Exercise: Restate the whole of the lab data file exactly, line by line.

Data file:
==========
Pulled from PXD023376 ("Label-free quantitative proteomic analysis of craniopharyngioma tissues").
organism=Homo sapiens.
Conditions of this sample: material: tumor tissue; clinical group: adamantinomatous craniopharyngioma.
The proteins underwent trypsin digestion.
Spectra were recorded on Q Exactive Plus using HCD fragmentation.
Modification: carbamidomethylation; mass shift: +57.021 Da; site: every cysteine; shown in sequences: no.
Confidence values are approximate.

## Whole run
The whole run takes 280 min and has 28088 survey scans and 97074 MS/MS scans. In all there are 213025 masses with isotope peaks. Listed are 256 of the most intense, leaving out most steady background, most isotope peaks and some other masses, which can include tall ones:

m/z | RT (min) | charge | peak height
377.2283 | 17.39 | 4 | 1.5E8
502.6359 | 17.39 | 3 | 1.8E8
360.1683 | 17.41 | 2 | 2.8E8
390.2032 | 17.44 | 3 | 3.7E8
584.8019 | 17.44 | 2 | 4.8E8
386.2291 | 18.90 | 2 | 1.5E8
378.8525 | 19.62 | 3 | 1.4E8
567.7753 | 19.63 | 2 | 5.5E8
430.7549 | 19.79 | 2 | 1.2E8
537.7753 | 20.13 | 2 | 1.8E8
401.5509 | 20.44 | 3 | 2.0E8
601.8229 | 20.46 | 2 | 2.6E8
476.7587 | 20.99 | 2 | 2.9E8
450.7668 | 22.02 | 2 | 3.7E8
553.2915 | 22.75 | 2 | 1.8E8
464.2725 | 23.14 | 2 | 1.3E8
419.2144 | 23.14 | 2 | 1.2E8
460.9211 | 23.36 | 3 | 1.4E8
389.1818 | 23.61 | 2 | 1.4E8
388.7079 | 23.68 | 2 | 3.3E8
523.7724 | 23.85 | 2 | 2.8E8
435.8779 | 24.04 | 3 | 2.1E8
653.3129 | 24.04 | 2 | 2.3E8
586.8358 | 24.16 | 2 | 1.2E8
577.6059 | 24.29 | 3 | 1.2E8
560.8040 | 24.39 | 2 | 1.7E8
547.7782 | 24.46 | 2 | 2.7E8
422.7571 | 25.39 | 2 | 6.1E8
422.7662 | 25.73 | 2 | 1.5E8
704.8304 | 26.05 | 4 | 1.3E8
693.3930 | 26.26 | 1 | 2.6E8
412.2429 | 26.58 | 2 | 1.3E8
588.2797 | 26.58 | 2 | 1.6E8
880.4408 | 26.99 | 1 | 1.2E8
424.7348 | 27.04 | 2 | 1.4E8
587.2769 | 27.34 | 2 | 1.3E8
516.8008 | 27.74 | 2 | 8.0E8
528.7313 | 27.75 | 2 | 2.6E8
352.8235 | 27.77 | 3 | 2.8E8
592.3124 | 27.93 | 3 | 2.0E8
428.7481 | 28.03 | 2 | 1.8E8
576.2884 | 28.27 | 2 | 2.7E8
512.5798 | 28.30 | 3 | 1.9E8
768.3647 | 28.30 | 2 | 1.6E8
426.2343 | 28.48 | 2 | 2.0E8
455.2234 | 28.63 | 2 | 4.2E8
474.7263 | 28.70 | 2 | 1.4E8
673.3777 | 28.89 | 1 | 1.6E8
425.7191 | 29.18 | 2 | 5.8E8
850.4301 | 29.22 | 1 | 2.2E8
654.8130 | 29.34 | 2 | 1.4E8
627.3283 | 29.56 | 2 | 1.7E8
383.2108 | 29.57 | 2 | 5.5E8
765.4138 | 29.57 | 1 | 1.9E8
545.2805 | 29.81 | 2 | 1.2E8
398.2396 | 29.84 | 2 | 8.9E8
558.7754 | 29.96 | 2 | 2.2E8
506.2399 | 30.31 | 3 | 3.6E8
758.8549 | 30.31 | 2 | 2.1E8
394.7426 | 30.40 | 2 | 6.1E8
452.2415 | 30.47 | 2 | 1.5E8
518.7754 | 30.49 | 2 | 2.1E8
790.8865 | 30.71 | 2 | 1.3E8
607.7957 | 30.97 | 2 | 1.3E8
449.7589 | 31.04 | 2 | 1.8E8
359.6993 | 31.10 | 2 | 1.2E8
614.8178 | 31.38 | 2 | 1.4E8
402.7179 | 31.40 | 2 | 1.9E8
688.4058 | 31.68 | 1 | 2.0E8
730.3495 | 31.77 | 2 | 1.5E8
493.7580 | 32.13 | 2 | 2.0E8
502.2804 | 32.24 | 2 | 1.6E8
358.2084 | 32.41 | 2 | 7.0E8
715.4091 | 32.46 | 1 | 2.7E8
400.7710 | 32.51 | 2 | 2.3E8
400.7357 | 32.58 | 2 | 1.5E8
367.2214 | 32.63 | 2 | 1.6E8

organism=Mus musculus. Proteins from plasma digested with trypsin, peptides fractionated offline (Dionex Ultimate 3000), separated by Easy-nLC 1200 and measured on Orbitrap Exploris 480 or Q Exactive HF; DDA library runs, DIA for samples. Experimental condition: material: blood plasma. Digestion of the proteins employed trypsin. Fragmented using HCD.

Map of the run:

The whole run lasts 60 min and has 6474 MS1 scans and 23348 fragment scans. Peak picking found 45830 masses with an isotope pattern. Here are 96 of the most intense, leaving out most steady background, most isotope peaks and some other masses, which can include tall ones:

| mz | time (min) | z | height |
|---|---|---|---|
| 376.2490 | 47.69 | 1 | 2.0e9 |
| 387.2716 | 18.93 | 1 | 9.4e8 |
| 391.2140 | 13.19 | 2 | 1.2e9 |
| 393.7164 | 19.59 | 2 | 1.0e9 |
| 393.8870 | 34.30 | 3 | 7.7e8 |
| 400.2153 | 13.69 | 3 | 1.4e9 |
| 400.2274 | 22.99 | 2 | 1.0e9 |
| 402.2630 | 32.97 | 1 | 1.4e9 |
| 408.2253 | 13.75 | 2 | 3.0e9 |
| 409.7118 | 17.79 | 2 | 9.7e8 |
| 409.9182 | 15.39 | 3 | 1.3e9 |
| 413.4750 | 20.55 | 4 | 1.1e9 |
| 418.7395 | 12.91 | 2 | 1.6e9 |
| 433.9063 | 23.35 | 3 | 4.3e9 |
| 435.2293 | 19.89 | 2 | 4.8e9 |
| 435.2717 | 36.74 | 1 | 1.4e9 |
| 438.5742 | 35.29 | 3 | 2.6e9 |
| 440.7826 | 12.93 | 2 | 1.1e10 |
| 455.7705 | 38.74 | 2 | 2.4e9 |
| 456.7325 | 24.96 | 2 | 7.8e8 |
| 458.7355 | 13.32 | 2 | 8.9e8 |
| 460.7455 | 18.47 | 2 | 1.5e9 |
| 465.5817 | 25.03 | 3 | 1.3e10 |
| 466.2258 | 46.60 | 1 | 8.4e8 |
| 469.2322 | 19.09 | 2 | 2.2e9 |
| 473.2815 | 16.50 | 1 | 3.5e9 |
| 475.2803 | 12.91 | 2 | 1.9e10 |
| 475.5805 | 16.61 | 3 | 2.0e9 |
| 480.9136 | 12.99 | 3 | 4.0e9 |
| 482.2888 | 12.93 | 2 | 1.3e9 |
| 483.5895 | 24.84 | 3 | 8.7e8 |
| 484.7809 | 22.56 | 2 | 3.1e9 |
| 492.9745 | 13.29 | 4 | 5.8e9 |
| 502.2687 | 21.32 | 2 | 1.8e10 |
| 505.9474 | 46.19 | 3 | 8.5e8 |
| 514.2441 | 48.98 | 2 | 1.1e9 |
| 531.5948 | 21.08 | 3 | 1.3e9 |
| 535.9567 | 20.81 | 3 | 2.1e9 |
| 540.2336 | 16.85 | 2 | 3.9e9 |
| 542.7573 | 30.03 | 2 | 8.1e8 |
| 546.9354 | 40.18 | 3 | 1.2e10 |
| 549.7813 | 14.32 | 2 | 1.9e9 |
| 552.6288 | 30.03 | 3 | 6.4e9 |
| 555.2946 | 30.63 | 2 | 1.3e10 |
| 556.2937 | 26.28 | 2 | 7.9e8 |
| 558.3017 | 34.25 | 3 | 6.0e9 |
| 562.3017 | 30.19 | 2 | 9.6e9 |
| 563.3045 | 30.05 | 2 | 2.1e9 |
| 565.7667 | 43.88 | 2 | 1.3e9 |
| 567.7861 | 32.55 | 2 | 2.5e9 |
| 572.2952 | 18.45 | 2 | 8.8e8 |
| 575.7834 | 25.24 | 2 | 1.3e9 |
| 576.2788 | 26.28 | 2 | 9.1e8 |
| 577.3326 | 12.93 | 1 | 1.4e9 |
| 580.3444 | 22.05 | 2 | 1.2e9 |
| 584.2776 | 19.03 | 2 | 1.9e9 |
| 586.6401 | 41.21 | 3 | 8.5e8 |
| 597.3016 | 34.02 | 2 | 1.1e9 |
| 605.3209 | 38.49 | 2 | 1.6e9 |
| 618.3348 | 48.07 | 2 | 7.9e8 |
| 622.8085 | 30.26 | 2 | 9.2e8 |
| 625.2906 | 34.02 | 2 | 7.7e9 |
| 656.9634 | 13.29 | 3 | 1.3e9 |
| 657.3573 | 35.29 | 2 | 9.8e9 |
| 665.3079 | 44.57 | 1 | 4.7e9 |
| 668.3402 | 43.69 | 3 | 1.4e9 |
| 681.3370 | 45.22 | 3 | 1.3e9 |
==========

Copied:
Pulled from PXD023376 ("Label-free quantitative proteomic analysis of craniopharyngioma tissues").
organism=Homo sapiens.
Conditions of this sample: material: tumor tissue; clinical group: adamantinomatous craniopharyngioma.
The proteins underwent trypsin digestion.
Spectra were recorded on Q Exactive Plus using HCD fragmentation.
Modification: carbamidomethylation; mass shift: +57.021 Da; site: every cysteine; shown in sequences: no.
Confidence values are approximate.

## Whole run
The whole run takes 280 min and has 28088 survey scans and 97074 MS/MS scans. In all there are 213025 masses with isotope peaks. Listed are 256 of the most intense, leaving out most steady background, most isotope peaks and some other masses, which can include tall ones:

m/z | RT (min) | charge | peak height
377.2283 | 17.39 | 4 | 1.5E8
502.6359 | 17.39 | 3 | 1.8E8
360.1683 | 17.41 | 2 | 2.8E8
390.2032 | 17.44 | 3 | 3.7E8
584.8019 | 17.44 | 2 | 4.8E8
386.2291 | 18.90 | 2 | 1.5E8
378.8525 | 19.62 | 3 | 1.4E8
567.7753 | 19.63 | 2 | 5.5E8
430.7549 | 19.79 | 2 | 1.2E8
537.7753 | 20.13 | 2 | 1.8E8
401.5509 | 20.44 | 3 | 2.0E8
601.8229 | 20.46 | 2 | 2.6E8
476.7587 | 20.99 | 2 | 2.9E8
450.7668 | 22.02 | 2 | 3.7E8
553.2915 | 22.75 | 2 | 1.8E8
464.2725 | 23.14 | 2 | 1.3E8
419.2144 | 23.14 | 2 | 1.2E8
460.9211 | 23.36 | 3 | 1.4E8
389.1818 | 23.61 | 2 | 1.4E8
388.7079 | 23.68 | 2 | 3.3E8
523.7724 | 23.85 | 2 | 2.8E8
435.8779 | 24.04 | 3 | 2.1E8
653.3129 | 24.04 | 2 | 2.3E8
586.8358 | 24.16 | 2 | 1.2E8
577.6059 | 24.29 | 3 | 1.2E8
560.8040 | 24.39 | 2 | 1.7E8
547.7782 | 24.46 | 2 | 2.7E8
422.7571 | 25.39 | 2 | 6.1E8
422.7662 | 25.73 | 2 | 1.5E8
704.8304 | 26.05 | 4 | 1.3E8
693.3930 | 26.26 | 1 | 2.6E8
412.2429 | 26.58 | 2 | 1.3E8
588.2797 | 26.58 | 2 | 1.6E8
880.4408 | 26.99 | 1 | 1.2E8
424.7348 | 27.04 | 2 | 1.4E8
587.2769 | 27.34 | 2 | 1.3E8
516.8008 | 27.74 | 2 | 8.0E8
528.7313 | 27.75 | 2 | 2.6E8
352.8235 | 27.77 | 3 | 2.8E8
592.3124 | 27.93 | 3 | 2.0E8
428.7481 | 28.03 | 2 | 1.8E8
576.2884 | 28.27 | 2 | 2.7E8
512.5798 | 28.30 | 3 | 1.9E8
768.3647 | 28.30 | 2 | 1.6E8
426.2343 | 28.48 | 2 | 2.0E8
455.2234 | 28.63 | 2 | 4.2E8
474.7263 | 28.70 | 2 | 1.4E8
673.3777 | 28.89 | 1 | 1.6E8
425.7191 | 29.18 | 2 | 5.8E8
850.4301 | 29.22 | 1 | 2.2E8
654.8130 | 29.34 | 2 | 1.4E8
627.3283 | 29.56 | 2 | 1.7E8
383.2108 | 29.57 | 2 | 5.5E8
765.4138 | 29.57 | 1 | 1.9E8
545.2805 | 29.81 | 2 | 1.2E8
398.2396 | 29.84 | 2 | 8.9E8
558.7754 | 29.96 | 2 | 2.2E8
506.2399 | 30.31 | 3 | 3.6E8
758.8549 | 30.31 | 2 | 2.1E8
394.7426 | 30.40 | 2 | 6.1E8
452.2415 | 30.47 | 2 | 1.5E8
518.7754 | 30.49 | 2 | 2.1E8
790.8865 | 30.71 | 2 | 1.3E8
607.7957 | 30.97 | 2 | 1.3E8
449.7589 | 31.04 | 2 | 1.8E8
359.6993 | 31.10 | 2 | 1.2E8
614.8178 | 31.38 | 2 | 1.4E8
402.7179 | 31.40 | 2 | 1.9E8
688.4058 | 31.68 | 1 | 2.0E8
730.3495 | 31.77 | 2 | 1.5E8
493.7580 | 32.13 | 2 | 2.0E8
502.2804 | 32.24 | 2 | 1.6E8
358.2084 | 32.41 | 2 | 7.0E8
715.4091 | 32.46 | 1 | 2.7E8
400.7710 | 32.51 | 2 | 2.3E8
400.7357 | 32.58 | 2 | 1.5E8
367.2214 | 32.63 | 2 | 1.6E8

organism=Mus musculus. Proteins from plasma digested with trypsin, peptides fractionated offline (Dionex Ultimate 3000), separated by Easy-nLC 1200 and measured on Orbitrap Exploris 480 or Q Exactive HF; DDA library runs, DIA for samples. Experimental condition: material: blood plasma. Digestion of the proteins employed trypsin. Fragmented using HCD.

Map of the run:

The whole run lasts 60 min and has 6474 MS1 scans and 23348 fragment scans. Peak picking found 45830 masses with an isotope pattern. Here are 96 of the most intense, leaving out most steady background, most isotope peaks and some other masses, which can include tall ones:

| mz | time (min) | z | height |
|---|---|---|---|
| 376.2490 | 47.69 | 1 | 2.0e9 |
| 387.2716 | 18.93 | 1 | 9.4e8 |
| 391.2140 | 13.19 | 2 | 1.2e9 |
| 393.7164 | 19.59 | 2 | 1.0e9 |
| 393.8870 | 34.30 | 3 | 7.7e8 |
| 400.2153 | 13.69 | 3 | 1.4e9 |
| 400.2274 | 22.99 | 2 | 1.0e9 |
| 402.2630 | 32.97 | 1 | 1.4e9 |
| 408.2253 | 13.75 | 2 | 3.0e9 |
| 409.7118 | 17.79 | 2 | 9.7e8 |
| 409.9182 | 15.39 | 3 | 1.3e9 |
| 413.4750 | 20.55 | 4 | 1.1e9 |
| 418.7395 | 12.91 | 2 | 1.6e9 |
| 433.9063 | 23.35 | 3 | 4.3e9 |
| 435.2293 | 19.89 | 2 | 4.8e9 |
| 435.2717 | 36.74 | 1 | 1.4e9 |
| 438.5742 | 35.29 | 3 | 2.6e9 |
| 440.7826 | 12.93 | 2 | 1.1e10 |
| 455.7705 | 38.74 | 2 | 2.4e9 |
| 456.7325 | 24.96 | 2 | 7.8e8 |
| 458.7355 | 13.32 | 2 | 8.9e8 |
| 460.7455 | 18.47 | 2 | 1.5e9 |
| 465.5817 | 25.03 | 3 | 1.3e10 |
| 466.2258 | 46.60 | 1 | 8.4e8 |
| 469.2322 | 19.09 | 2 | 2.2e9 |
| 473.2815 | 16.50 | 1 | 3.5e9 |
| 475.2803 | 12.91 | 2 | 1.9e10 |
| 475.5805 | 16.61 | 3 | 2.0e9 |
| 480.9136 | 12.99 | 3 | 4.0e9 |
| 482.2888 | 12.93 | 2 | 1.3e9 |
| 483.5895 | 24.84 | 3 | 8.7e8 |
| 484.7809 | 22.56 | 2 | 3.1e9 |
| 492.9745 | 13.29 | 4 | 5.8e9 |
| 502.2687 | 21.32 | 2 | 1.8e10 |
| 505.9474 | 46.19 | 3 | 8.5e8 |
| 514.2441 | 48.98 | 2 | 1.1e9 |
| 531.5948 | 21.08 | 3 | 1.3e9 |
| 535.9567 | 20.81 | 3 | 2.1e9 |
| 540.2336 | 16.85 | 2 | 3.9e9 |
| 542.7573 | 30.03 | 2 | 8.1e8 |
| 546.9354 | 40.18 | 3 | 1.2e10 |
| 549.7813 | 14.32 | 2 | 1.9e9 |
| 552.6288 | 30.03 | 3 | 6.4e9 |
| 555.2946 | 30.63 | 2 | 1.3e10 |
| 556.2937 | 26.28 | 2 | 7.9e8 |
| 558.3017 | 34.25 | 3 | 6.0e9 |
| 562.3017 | 30.19 | 2 | 9.6e9 |
| 563.3045 | 30.05 | 2 | 2.1e9 |
| 565.7667 | 43.88 | 2 | 1.3e9 |
| 567.7861 | 32.55 | 2 | 2.5e9 |
| 572.2952 | 18.45 | 2 | 8.8e8 |
| 575.7834 | 25.24 | 2 | 1.3e9 |
| 576.2788 | 26.28 | 2 | 9.1e8 |
| 577.3326 | 12.93 | 1 | 1.4e9 |
| 580.3444 | 22.05 | 2 | 1.2e9 |
| 584.2776 | 19.03 | 2 | 1.9e9 |
| 586.6401 | 41.21 | 3 | 8.5e8 |
| 597.3016 | 34.02 | 2 | 1.1e9 |
| 605.3209 | 38.49 | 2 | 1.6e9 |
| 618.3348 | 48.07 | 2 | 7.9e8 |
| 622.8085 | 30.26 | 2 | 9.2e8 |
| 625.2906 | 34.02 | 2 | 7.7e9 |
| 656.9634 | 13.29 | 3 | 1.3e9 |
| 657.3573 | 35.29 | 2 | 9.8e9 |
| 665.3079 | 44.57 | 1 | 4.7e9 |
| 668.3402 | 43.69 | 3 | 1.4e9 |
| 681.3370 | 45.22 | 3 | 1.3e9 |